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BEFORE WE GO OUR OWN WAYS, By Abdurrazaq Nakore


BEFORE WE GO OUR OWN WAYS, By Abdurrazaq Nakore

BEFORE WE GO OUR OWN WAYS, By Abdurrazaq Nakore


I don’t consider the Kaduna Declaration or any of the other secessionist threats as the ranting of some few disgruntled youth groups, but a real threat to the corporate existence of Nigeria as one indivisible and indissoluble country. After all the contraption that we call Nigeria today is a product of a forced marriage largely between historically independent ethnic nationalities which have consistently been working against the solidification of the union through several acts of commission and omission in the course of their century old beleaguered cohabitation.
Regardless of whether these separatists on the opposite sides of the isle succeed in dividing us or not, Nigeria may never be the same again; agitations will continue to intensify for resource control, restructuring, true federalism and balkanization. In all of these, the North or Arewa, as the champions of the new republic may wish to call it, is at the receiving end, not due to lack of recourses; both human and materials, but because the people are not competitive enough in all spheres of human endeavors. Even for things that the North has comparative advantage such as agriculture and solid minerals, most of them still remain under developed or untapped, mainly due to lack of seriousness and dearth of indigenous technology.
While others want their own autonomy exclusively based on their ethnic identities; Ijaw, Yoruba (Oduduwa), Igbo (Biafra}, etc, some Northerners take refuge under a bogus Arewa that does not in any way have any semblance of unity apart from mutual distrust, communal/religious clashes and intolerant religious extremism even within the house of Islam. We keep on deceiving ourselves that we are one, while in actual sense, the North is the most divided and volatile region of Nigeria. Instead of the Hausa, Kanuri, Tiv, Nupe, Jukun, etc to agitate for their autonomy in reverence to their historical empires, the elites keep on portraying the North as one and go to sleep while ethnic and religiously motivated killings continue all over the North.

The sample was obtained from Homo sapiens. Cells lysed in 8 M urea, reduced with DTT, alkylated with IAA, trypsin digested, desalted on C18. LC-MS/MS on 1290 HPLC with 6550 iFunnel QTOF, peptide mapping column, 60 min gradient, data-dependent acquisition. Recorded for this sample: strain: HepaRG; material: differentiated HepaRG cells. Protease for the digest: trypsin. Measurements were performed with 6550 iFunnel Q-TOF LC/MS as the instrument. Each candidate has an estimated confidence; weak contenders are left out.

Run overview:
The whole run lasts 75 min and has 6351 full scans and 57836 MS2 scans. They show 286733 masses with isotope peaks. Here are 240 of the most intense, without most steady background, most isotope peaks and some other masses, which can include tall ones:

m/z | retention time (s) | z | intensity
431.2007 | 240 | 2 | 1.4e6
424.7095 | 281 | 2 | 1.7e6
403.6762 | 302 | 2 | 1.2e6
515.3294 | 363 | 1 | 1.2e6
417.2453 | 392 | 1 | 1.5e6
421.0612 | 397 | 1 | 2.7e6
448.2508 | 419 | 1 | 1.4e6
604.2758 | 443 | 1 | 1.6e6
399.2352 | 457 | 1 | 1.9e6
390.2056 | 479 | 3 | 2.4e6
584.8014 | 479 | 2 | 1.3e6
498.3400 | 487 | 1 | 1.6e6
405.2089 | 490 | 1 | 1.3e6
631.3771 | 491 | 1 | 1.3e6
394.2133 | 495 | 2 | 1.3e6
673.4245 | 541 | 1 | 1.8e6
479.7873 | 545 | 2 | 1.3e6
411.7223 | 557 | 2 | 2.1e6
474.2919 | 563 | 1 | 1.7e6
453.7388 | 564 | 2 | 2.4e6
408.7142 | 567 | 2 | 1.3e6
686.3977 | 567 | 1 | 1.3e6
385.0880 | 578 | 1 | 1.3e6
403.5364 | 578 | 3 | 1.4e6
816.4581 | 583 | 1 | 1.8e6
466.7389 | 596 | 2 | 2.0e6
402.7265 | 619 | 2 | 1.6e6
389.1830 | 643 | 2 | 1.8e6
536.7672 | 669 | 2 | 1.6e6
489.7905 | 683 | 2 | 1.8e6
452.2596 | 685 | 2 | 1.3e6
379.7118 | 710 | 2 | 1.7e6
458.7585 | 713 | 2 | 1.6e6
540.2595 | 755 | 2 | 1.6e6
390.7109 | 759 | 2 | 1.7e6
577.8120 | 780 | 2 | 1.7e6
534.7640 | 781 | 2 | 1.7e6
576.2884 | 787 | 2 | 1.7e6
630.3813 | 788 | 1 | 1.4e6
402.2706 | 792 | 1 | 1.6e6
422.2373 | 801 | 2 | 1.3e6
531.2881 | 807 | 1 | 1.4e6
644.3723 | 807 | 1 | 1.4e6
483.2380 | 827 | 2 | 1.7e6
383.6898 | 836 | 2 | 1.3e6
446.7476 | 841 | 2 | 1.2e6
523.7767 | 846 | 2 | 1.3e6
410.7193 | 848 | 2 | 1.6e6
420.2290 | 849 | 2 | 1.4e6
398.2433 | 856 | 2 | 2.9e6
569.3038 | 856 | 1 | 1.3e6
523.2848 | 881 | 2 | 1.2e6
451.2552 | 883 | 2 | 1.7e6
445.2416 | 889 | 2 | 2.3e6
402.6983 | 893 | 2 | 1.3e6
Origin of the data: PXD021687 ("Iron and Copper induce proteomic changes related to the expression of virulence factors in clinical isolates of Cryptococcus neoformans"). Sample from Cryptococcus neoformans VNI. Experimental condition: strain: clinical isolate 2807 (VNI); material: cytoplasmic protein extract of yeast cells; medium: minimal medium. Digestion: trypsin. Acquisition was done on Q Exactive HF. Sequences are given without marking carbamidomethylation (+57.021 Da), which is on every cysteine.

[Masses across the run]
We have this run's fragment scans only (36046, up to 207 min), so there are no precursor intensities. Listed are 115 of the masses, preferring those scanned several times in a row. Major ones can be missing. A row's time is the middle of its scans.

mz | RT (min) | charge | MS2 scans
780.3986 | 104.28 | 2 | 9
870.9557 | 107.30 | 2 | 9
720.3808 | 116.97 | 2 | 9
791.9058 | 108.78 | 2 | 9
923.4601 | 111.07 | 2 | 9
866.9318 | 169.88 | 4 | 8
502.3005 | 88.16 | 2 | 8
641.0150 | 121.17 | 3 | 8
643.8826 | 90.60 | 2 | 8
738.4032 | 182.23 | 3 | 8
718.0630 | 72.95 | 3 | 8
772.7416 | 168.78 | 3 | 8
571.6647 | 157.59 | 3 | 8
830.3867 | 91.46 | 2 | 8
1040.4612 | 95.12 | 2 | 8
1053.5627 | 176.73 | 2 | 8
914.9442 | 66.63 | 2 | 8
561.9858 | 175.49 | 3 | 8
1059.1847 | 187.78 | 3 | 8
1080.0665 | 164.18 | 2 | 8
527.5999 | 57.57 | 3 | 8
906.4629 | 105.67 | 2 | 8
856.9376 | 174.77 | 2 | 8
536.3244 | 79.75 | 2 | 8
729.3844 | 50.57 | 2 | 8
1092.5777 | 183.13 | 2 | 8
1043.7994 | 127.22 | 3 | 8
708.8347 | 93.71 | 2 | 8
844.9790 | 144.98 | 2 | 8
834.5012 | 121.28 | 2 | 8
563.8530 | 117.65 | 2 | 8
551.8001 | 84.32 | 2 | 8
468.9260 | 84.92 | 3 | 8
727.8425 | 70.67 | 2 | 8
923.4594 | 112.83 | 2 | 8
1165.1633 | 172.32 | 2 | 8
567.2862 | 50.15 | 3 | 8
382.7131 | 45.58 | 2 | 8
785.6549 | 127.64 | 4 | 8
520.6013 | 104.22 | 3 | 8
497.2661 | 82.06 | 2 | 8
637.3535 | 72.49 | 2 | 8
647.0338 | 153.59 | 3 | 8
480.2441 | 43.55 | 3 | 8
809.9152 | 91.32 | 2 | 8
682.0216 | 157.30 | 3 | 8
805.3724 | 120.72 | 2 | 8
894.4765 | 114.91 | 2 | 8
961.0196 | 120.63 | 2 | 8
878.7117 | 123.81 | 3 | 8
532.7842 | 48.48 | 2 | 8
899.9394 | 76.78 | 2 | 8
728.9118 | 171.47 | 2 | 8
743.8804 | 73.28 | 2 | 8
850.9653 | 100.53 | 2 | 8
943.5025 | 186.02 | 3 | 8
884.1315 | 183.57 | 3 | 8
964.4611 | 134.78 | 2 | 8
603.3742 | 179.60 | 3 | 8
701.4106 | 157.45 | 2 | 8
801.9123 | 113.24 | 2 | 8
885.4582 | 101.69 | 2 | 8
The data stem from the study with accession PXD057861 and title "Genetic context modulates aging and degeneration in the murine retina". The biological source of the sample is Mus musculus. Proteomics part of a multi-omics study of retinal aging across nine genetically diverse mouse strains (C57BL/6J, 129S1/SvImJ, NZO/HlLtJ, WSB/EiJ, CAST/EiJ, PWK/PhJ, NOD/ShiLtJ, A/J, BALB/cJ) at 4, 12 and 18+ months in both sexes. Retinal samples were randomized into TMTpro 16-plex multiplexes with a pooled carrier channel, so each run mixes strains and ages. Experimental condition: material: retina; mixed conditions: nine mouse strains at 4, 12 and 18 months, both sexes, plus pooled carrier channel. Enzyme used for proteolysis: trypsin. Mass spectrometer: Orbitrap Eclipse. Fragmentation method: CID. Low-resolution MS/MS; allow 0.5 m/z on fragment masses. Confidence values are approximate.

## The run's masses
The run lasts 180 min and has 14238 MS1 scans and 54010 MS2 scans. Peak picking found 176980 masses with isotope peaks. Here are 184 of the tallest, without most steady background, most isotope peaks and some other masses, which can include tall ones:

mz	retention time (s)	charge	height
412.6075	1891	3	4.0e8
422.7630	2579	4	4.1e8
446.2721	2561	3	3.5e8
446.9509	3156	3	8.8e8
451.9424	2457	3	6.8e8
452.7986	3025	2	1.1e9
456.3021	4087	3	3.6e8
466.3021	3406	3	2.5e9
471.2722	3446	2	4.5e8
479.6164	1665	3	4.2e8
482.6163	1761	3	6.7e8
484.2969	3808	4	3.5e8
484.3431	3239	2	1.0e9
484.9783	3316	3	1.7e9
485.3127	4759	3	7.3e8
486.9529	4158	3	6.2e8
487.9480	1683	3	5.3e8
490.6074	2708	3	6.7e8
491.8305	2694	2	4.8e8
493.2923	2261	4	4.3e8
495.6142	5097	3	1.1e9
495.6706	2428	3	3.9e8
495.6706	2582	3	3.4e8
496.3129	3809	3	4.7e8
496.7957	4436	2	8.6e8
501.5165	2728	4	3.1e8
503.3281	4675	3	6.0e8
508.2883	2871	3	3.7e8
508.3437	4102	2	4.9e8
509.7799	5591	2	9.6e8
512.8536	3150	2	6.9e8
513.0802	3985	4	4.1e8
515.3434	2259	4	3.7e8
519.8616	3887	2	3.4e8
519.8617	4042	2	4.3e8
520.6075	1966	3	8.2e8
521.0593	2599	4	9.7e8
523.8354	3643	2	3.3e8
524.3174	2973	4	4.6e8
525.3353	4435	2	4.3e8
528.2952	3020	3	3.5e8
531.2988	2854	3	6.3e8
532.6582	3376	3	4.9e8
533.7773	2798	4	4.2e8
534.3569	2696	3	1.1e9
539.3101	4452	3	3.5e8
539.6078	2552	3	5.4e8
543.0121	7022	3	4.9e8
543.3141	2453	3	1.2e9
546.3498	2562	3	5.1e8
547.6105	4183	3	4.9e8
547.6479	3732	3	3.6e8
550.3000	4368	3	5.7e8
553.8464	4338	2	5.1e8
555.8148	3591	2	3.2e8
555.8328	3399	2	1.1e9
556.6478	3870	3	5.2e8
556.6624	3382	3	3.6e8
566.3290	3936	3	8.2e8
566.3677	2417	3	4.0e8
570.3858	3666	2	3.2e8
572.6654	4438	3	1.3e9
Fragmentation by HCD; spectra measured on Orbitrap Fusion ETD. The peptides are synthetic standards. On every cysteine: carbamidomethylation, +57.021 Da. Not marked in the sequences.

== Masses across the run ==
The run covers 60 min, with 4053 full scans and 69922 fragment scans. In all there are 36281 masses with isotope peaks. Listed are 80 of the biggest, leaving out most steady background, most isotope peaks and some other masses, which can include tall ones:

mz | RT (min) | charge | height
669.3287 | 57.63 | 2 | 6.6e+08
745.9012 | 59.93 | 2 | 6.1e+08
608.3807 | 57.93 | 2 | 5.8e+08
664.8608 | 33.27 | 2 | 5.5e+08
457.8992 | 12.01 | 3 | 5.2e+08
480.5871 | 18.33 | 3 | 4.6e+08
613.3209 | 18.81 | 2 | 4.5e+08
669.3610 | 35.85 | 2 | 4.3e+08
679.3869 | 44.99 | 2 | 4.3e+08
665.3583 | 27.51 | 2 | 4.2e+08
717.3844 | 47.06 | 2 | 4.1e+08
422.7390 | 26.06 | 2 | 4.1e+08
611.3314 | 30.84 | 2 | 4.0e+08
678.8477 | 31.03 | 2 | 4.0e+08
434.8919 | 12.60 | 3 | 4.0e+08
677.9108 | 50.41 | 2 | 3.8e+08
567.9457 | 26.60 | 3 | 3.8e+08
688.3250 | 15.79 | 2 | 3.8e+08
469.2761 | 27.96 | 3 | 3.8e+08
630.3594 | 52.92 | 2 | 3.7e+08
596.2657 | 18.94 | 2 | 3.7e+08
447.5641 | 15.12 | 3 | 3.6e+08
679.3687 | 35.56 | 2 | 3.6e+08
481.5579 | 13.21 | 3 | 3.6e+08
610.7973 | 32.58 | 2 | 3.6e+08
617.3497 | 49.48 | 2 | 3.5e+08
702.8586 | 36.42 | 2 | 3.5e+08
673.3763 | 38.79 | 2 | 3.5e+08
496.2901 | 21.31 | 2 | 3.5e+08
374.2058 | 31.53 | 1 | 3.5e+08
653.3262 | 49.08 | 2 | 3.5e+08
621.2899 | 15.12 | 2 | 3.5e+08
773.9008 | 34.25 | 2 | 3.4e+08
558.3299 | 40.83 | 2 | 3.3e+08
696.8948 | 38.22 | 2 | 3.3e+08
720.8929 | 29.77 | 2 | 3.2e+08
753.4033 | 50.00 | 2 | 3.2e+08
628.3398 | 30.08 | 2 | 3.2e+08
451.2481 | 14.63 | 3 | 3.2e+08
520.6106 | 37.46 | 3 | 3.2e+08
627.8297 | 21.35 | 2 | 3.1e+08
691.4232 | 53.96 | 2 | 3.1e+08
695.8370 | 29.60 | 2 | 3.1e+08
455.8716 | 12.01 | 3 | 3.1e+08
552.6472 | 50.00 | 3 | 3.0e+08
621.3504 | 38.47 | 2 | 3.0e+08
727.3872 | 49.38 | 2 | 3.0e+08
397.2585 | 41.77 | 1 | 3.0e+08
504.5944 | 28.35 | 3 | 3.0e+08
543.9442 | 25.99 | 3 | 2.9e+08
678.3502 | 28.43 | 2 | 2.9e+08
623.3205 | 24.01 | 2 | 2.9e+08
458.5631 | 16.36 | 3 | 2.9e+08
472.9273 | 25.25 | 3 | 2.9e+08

There are many reasons to support the claim that ‘one North’ does not exist any longer, as it was dead and buried with the great Sardauna. The truth is, even within its three geo-political zones, unassailable differences exist, which made some elites from the Middle Belt and other minorities from the other two zones to converge on Abuja only last week to advocate for restructuring of the North. They insist that southern Kaduna, Southern Borno, southern Kebbi among other minority zones should merge with the Middle Belt. Whether the Hausas like it or not, Nigeria will never be the same again and in this context they are the target of both the Biafrans and other non- Muslim Northern minorities.
To survive and become relevant in a restructured or balkanized federation, the Hausas and their allies must begin to address their inadequacies:
1. General poverty;
2. High birth rates;
3. Poor education;
4. Almajirci and other forms of begging;
5. Intolerant religious extremism;
6. Farmers/Herders’ conflicts;
7. Extreme conservatism;
8. Women exclusion;
9. Dependency syndrome;
10. Care free attitude.
The Caliphate (or any other relevant powers) should declare a state of emergency on education that will make it compulsory for all school age children, sanction almajiranci, regulate free range herding, encourage birth control, preach tolerance among Islamic sects, liberate the women and inculcate the spirit of hard work among the populace. That is my take.

Engr. Abdurrazaq Nakore, FNSE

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